NEW YORK (AP) -- The head of the engineers union representing about 21,000 white-collar workers of airplane maker Boeing Co. said a tentative labor pact could be reached Thursday.
Late Wednesday, as the president of the Society of Professional Engineering Employees in Aerospace prepared to resume negotiations, she said it was likely to reach an agreement with management Thursday on a contract.
"We're pretty close," union president Cynthia Cole told The Seattle Times. "We see a lot of good things in what we are looking at."
Union members would have to ratify any contract offer.
A federal mediator who had been monitoring the talks began participating actively Tuesday, the day Boeing representatives once planned to present their final offer.
SPEEA's two contracts expire Dec. 1 but can be extended by union leaders. The union represents nearly 20,000 engineers, scientists, computer operators, manual writers and other employees in and around Seattle and about 550 in Oregon, Utah and California. A strike would not likely begin before early December at the soonest.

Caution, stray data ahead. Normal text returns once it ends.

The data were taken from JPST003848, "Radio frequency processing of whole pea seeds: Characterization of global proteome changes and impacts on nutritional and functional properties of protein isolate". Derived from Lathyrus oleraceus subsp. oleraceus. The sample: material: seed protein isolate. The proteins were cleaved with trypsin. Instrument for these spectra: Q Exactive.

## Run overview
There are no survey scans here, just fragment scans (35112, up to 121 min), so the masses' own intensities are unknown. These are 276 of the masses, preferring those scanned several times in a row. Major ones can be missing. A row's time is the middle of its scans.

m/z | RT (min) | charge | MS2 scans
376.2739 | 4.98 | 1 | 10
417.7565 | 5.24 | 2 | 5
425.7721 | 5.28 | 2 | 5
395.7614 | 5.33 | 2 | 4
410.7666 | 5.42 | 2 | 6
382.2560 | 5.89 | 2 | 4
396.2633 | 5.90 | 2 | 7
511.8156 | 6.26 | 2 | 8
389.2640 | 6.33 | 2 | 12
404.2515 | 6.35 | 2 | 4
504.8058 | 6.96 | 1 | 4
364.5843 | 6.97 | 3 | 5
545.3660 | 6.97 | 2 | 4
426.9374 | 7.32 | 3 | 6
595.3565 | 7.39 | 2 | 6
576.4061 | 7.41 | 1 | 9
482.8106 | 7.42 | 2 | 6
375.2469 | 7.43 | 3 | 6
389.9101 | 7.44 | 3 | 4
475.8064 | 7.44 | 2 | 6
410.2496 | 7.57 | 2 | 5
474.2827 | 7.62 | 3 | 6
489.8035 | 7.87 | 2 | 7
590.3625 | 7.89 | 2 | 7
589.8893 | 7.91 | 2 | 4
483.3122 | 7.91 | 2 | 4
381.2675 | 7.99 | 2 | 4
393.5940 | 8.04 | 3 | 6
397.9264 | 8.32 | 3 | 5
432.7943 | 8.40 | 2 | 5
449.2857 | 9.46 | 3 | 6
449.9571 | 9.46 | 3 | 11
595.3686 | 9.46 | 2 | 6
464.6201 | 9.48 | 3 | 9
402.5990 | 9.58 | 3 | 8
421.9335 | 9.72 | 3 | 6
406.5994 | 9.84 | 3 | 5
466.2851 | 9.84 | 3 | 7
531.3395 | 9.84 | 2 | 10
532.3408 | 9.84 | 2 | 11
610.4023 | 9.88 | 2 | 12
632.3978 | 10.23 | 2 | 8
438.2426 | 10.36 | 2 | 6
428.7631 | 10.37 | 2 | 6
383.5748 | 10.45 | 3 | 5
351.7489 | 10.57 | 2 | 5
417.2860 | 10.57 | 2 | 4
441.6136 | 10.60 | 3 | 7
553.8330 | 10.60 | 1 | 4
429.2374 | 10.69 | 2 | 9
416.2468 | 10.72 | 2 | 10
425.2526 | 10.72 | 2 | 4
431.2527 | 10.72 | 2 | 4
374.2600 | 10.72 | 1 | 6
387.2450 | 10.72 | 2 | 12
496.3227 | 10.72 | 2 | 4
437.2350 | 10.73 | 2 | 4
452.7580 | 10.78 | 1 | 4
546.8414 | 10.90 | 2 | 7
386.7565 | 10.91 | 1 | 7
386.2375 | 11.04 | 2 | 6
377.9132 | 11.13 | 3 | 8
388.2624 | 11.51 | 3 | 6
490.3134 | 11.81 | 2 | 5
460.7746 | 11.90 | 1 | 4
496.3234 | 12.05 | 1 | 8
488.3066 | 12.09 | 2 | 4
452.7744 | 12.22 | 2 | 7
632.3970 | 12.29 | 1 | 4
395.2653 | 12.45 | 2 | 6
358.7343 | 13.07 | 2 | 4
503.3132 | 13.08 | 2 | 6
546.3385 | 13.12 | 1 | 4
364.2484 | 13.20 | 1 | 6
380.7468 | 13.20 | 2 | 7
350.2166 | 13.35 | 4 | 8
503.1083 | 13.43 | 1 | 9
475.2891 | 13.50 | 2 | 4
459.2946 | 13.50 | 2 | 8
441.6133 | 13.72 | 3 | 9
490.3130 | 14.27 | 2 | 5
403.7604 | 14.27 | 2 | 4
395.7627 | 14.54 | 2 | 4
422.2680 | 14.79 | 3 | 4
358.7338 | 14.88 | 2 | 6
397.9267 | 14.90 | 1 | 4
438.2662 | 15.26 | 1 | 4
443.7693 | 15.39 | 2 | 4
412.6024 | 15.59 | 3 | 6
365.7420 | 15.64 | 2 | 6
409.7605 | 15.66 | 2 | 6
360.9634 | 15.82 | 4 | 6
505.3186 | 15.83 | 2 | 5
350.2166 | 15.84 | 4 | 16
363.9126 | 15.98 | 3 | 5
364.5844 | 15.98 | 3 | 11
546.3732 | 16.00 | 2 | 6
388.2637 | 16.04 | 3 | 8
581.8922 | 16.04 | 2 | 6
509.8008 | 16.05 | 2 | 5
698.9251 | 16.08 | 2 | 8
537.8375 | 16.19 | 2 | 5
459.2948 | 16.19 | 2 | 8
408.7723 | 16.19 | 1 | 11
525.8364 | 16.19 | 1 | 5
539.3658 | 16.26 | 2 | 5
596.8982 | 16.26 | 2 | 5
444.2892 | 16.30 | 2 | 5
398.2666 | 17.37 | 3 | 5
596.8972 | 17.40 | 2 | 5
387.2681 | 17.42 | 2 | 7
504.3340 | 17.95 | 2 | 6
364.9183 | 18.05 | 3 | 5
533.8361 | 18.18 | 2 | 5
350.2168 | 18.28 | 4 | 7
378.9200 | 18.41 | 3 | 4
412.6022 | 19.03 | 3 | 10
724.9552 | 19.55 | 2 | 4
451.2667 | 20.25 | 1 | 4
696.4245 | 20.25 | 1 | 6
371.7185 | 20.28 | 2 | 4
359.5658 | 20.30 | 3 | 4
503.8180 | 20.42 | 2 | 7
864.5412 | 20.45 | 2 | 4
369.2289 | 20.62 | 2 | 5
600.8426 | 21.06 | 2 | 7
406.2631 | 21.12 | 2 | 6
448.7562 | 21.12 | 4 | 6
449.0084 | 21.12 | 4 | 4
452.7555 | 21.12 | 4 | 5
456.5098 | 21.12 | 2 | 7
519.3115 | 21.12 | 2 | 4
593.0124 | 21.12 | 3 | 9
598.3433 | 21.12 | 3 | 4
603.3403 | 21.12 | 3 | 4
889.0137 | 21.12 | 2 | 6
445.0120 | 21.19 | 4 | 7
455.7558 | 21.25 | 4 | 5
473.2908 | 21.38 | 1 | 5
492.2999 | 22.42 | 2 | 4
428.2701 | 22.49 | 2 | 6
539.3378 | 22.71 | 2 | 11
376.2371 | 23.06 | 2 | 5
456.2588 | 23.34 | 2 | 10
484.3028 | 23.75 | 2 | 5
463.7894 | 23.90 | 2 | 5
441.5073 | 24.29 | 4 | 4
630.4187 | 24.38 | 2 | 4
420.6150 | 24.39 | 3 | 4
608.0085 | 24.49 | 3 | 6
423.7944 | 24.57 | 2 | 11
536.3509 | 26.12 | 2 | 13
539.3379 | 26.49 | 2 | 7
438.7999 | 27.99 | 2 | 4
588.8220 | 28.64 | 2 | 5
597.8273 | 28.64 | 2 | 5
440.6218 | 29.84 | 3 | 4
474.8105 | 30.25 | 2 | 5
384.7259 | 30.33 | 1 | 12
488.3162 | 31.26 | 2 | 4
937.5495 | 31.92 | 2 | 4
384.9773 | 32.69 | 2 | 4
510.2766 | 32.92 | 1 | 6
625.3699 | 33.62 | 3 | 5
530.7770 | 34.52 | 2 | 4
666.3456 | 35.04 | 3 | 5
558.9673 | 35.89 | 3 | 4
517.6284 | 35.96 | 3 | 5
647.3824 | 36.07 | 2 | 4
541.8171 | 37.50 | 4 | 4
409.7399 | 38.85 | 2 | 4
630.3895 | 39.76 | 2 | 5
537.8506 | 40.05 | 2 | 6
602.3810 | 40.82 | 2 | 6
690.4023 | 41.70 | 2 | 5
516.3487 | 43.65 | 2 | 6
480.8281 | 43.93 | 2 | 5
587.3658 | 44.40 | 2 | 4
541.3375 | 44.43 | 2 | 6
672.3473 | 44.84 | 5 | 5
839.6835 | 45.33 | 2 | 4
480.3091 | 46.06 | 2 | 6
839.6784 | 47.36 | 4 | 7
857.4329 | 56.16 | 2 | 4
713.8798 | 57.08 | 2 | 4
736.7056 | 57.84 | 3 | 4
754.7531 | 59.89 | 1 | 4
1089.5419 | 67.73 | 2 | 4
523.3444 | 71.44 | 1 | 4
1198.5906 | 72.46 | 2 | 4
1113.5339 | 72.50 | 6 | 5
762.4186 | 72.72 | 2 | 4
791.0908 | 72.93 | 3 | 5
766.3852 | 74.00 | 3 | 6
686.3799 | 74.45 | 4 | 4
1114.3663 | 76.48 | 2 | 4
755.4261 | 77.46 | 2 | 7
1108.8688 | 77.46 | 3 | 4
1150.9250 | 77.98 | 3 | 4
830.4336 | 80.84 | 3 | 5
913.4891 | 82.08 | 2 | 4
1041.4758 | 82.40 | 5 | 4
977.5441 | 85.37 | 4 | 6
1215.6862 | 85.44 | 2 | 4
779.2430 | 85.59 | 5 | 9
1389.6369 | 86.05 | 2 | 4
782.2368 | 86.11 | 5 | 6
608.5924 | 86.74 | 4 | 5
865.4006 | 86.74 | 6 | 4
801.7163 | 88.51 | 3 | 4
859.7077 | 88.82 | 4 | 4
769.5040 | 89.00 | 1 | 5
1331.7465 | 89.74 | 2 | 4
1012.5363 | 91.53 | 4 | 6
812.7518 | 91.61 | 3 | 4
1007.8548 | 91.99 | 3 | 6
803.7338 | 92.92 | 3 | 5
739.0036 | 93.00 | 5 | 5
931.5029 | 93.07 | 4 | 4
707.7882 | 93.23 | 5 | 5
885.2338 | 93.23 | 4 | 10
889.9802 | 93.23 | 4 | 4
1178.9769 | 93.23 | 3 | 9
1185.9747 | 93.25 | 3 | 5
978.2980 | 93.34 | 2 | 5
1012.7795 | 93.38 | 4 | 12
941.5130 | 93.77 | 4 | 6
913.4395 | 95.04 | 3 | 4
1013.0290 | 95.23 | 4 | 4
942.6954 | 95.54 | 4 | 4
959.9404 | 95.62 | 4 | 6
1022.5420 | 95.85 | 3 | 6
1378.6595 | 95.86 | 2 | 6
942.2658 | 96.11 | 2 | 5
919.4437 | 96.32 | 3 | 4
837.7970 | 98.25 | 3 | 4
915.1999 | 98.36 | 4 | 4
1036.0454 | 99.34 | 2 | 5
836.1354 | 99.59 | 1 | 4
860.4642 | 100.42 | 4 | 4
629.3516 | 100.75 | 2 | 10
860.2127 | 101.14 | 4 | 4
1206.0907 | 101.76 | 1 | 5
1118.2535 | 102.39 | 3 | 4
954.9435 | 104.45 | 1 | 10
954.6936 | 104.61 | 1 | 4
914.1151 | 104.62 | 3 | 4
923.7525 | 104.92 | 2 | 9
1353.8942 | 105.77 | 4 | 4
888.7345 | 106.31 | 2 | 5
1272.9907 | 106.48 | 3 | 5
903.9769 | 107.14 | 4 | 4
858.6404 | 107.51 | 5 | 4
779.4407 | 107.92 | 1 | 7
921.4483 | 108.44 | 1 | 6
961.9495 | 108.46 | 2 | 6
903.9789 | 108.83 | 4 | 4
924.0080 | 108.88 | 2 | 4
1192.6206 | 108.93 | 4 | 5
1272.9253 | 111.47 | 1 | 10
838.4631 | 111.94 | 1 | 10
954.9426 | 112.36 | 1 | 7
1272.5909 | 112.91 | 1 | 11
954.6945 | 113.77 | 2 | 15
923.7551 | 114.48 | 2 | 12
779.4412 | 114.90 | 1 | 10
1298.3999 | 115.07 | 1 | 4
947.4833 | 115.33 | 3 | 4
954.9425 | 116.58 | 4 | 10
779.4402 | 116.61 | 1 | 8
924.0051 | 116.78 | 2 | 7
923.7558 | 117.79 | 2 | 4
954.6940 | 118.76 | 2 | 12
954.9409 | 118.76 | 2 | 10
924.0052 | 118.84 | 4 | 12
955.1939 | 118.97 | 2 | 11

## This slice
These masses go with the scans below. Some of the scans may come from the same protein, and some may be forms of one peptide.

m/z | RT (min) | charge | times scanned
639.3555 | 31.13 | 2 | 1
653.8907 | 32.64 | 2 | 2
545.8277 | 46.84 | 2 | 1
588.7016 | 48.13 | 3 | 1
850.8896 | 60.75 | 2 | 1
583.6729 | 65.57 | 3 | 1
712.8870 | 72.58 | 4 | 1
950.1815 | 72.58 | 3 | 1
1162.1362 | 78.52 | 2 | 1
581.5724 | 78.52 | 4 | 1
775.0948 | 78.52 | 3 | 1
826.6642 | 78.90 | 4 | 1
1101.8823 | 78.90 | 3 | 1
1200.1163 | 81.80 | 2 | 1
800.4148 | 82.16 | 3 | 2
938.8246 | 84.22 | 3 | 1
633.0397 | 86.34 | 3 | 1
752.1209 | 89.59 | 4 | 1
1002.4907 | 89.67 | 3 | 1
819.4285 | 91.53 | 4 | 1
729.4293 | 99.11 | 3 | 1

Both sides want to avoid another strike following an eight-week Machinists union walkout that ended Nov. 2 after shutting down Boeing's commercial aircraft assembly plants, cutting revenue by more than $100 million a day, forcing subcontractors around the world to lay off workers and costing strikers an average of more than $7,000.
A SPEEA strike would be the sixth against Boeing in the Seattle area in two decades, following earlier walkouts of 28 days in 2005, 69 days in 1995 and 48 days in 1989, all by the Machinists, and 40 days in 2000 by the engineers union.
Boeing's shares closed down $1.45, or 3.3 percent, to $42.52 on Wednesday. In the past 52 weeks, the stock has traded between $39.99 and $94.60.